You may have seen this in my tweetstream yesterday:
Actually, I can remember a September that started out worse than this one, and that was September 2000:
First: One hundred six! (Forty-one Celsius; it doesn’t help.) And it’s supposed to get warmer over the weekend. Water pressure isn’t suffering yet.
Second: I quit counting at 108; if it got any warmer than that, I don’t want to know about it. [It didn’t.]
Third: What kind of bizarre recipe is Mother Nature following here? “Preheat to 100-plus, then bake for weeks at a time.” I suppose we should be grateful we aren’t being marinated. Meanwhile, all the moisture we’re supposed to be getting is falling on people who are already sick of it.
Fourth: The temperature dipped to a frosty 106 today, and there were actual signs of rain scattered around the eastern fringes, but nothing close to the Big Town. The worst, at least, seems to be over until, of course, we start importing air from Canada’s Northwest Territories, which will start some time in the next sixty days.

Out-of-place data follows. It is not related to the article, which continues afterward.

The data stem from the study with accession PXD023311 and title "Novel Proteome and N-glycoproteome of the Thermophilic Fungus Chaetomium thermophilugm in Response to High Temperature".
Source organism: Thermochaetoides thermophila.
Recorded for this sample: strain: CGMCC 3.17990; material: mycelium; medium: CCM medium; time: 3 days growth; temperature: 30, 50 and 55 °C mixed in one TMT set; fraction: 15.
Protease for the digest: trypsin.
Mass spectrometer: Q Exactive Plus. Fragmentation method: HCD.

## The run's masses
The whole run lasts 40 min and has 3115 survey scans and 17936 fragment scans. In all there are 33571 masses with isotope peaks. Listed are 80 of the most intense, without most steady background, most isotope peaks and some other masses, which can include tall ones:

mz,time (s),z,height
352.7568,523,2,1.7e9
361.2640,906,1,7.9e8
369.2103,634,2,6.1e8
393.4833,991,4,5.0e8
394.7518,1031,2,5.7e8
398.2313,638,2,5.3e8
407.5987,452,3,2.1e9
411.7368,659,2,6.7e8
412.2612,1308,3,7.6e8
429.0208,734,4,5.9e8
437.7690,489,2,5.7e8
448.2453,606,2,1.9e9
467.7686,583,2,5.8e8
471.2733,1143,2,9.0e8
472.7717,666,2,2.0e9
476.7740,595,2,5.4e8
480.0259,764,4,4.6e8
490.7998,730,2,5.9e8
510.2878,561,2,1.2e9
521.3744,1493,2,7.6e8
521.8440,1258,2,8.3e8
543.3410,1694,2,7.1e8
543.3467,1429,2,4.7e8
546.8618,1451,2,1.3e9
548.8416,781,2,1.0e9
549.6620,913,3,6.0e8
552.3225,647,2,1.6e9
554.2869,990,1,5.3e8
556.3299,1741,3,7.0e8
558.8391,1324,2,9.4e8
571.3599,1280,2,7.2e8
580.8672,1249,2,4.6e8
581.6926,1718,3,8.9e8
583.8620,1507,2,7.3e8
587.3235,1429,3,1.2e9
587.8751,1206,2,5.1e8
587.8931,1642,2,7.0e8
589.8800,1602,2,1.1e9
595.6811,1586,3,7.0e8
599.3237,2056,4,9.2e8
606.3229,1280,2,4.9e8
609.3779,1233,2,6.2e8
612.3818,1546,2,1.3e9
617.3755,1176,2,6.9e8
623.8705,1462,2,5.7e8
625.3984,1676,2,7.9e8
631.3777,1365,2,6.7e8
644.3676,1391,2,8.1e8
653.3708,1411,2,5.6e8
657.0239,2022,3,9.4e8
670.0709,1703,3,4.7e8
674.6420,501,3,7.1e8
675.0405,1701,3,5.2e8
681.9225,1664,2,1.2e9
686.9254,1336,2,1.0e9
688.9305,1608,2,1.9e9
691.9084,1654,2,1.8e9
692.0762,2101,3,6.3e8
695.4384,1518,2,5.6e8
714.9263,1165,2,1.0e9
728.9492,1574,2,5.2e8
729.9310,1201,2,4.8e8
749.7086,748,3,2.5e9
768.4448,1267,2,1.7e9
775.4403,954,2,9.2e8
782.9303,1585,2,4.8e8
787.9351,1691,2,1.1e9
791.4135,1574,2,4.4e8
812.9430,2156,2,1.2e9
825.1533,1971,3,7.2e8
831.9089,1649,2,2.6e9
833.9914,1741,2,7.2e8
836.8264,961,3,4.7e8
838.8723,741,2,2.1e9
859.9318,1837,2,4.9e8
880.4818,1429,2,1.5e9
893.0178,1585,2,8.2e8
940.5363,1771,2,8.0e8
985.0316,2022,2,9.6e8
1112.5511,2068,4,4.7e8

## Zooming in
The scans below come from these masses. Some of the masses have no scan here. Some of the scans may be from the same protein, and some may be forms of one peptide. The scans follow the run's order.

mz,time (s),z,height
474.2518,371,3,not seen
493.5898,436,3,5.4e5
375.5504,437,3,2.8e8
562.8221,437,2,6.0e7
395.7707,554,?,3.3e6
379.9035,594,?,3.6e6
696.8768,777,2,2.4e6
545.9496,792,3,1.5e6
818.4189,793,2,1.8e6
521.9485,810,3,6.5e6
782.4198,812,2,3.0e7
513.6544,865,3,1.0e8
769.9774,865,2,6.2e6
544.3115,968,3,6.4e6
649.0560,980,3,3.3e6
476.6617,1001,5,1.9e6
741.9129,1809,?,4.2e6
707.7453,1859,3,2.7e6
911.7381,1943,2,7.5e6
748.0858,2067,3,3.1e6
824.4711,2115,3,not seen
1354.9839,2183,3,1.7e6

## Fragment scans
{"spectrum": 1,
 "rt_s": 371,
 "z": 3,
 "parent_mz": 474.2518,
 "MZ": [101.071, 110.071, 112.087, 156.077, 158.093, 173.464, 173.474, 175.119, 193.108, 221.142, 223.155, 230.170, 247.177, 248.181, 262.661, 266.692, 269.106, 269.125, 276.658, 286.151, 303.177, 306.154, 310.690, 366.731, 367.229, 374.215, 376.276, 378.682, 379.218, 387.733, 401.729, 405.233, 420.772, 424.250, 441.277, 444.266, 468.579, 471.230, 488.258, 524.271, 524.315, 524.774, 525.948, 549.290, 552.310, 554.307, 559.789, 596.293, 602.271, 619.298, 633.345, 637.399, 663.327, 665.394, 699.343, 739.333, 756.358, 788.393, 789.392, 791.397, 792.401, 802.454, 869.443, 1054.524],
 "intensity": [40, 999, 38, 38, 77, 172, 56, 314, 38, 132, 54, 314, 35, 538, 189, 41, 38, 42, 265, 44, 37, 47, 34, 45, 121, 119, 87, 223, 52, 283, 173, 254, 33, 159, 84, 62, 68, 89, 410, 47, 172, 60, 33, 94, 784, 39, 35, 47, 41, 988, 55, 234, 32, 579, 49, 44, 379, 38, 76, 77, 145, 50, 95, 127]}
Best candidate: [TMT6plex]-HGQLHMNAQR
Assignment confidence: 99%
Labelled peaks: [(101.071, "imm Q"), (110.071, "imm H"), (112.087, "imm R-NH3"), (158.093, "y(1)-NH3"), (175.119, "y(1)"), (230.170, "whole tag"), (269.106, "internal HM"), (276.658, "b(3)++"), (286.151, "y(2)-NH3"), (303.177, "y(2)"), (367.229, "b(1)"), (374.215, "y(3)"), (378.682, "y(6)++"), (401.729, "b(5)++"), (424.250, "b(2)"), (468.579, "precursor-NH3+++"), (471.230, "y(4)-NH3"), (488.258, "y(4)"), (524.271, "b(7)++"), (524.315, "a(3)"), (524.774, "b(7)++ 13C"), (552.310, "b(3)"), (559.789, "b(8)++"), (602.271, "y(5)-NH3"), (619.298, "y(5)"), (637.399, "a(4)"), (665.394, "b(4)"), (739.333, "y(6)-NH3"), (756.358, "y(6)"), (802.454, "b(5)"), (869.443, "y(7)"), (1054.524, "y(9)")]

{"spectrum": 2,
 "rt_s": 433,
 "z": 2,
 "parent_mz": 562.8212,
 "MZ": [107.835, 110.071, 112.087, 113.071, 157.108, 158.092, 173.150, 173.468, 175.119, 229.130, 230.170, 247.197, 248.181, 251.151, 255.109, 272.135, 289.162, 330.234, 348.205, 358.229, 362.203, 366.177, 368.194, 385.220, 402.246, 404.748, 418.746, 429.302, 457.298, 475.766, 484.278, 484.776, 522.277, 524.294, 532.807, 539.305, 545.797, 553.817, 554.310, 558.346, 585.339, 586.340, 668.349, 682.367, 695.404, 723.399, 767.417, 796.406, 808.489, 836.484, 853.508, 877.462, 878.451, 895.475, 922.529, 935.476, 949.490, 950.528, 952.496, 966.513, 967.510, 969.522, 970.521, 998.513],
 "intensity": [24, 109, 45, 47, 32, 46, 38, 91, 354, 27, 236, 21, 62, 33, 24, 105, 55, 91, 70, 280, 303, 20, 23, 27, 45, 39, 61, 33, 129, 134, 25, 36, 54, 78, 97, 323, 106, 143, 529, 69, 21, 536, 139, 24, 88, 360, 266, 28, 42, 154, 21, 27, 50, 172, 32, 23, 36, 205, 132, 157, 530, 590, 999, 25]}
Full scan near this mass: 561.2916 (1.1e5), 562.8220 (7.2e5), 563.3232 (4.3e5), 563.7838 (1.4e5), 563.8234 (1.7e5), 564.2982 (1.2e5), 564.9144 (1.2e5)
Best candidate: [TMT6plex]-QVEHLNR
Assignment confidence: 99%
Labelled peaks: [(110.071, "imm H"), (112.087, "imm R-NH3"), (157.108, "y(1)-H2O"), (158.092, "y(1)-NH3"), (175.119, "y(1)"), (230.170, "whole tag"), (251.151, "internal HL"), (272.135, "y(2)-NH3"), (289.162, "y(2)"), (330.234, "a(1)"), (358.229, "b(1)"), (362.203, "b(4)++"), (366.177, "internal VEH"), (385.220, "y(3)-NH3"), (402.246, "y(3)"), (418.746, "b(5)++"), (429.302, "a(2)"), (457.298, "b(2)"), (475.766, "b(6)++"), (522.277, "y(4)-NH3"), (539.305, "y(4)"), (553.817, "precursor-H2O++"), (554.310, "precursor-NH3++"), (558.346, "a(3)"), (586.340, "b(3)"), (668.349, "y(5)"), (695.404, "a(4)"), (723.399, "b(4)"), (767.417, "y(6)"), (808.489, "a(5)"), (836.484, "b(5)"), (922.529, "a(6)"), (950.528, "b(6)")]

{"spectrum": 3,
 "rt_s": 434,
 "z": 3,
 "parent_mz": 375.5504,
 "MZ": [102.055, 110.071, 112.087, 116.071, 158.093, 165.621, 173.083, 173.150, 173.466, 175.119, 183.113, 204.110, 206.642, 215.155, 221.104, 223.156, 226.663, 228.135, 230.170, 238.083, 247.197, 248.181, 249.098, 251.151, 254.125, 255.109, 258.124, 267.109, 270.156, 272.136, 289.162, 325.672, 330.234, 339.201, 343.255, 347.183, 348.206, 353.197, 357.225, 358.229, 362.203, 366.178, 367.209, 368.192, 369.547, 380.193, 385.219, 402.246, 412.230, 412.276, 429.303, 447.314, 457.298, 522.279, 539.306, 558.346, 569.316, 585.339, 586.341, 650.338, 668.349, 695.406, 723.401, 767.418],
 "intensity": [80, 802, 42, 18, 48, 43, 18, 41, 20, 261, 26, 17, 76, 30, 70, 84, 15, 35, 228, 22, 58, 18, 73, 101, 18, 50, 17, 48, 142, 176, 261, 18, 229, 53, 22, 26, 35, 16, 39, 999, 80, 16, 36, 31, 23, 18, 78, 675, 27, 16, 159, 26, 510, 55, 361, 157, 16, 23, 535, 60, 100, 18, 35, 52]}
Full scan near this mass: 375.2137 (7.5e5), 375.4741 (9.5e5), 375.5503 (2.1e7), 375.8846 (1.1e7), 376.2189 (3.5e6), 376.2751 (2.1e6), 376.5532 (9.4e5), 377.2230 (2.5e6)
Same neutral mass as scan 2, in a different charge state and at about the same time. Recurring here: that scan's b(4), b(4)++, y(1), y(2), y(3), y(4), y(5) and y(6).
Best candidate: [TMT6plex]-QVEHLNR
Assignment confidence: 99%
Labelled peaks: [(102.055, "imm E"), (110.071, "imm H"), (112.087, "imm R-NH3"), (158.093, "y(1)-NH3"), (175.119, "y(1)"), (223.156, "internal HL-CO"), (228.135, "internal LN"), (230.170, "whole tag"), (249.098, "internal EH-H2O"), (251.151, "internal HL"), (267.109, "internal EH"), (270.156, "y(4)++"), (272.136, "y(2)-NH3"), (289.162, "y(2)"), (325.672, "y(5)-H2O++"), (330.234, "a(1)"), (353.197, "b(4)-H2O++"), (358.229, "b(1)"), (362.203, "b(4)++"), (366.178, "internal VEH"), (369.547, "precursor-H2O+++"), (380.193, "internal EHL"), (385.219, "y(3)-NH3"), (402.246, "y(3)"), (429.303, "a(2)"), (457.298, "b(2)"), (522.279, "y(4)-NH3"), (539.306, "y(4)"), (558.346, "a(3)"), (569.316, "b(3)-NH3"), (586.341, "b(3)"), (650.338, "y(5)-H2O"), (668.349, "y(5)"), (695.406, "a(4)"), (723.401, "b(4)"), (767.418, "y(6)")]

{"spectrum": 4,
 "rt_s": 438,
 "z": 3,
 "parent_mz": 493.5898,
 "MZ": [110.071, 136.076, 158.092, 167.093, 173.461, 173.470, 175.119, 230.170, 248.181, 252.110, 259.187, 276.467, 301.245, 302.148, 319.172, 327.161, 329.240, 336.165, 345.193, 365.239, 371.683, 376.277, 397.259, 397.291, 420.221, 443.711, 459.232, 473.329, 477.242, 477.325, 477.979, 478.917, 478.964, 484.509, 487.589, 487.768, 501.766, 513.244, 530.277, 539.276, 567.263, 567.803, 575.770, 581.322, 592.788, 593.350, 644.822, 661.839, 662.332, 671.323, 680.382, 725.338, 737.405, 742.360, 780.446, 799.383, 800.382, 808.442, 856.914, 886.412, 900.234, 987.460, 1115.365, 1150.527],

Fifth: The temperature today inexplicably failed to make it into the triple digits today, and may fail to do so again tomorrow.
Sixth: As the weather shifts back into a more normal sort of pattern it now feels like August in Oklahoma instead of July in Senegal I can now concentrate on all the other things that annoy me no end.
No weather-related entry on the seventh.
And I was perhaps being unfair to Senegal, whose interior is the blast furnace; the coast, where most of the population lives, tends to be merely warm and rather moist in July. For comparison, the Tambacounda region, in eastern Senegal, once posted a high of 129°F.
For the record, there was no rain in Oklahoma City in September 2000 until the 22nd: 1.73 inches fell over the next two days. Daily highs: 22nd, 96; 23rd, 80; 24th, 56. Thank you, Canada. Said I on the 25th: “Life on the Lone Prairie has its drawbacks, especially if you have some notion that climate ought to be comfy.”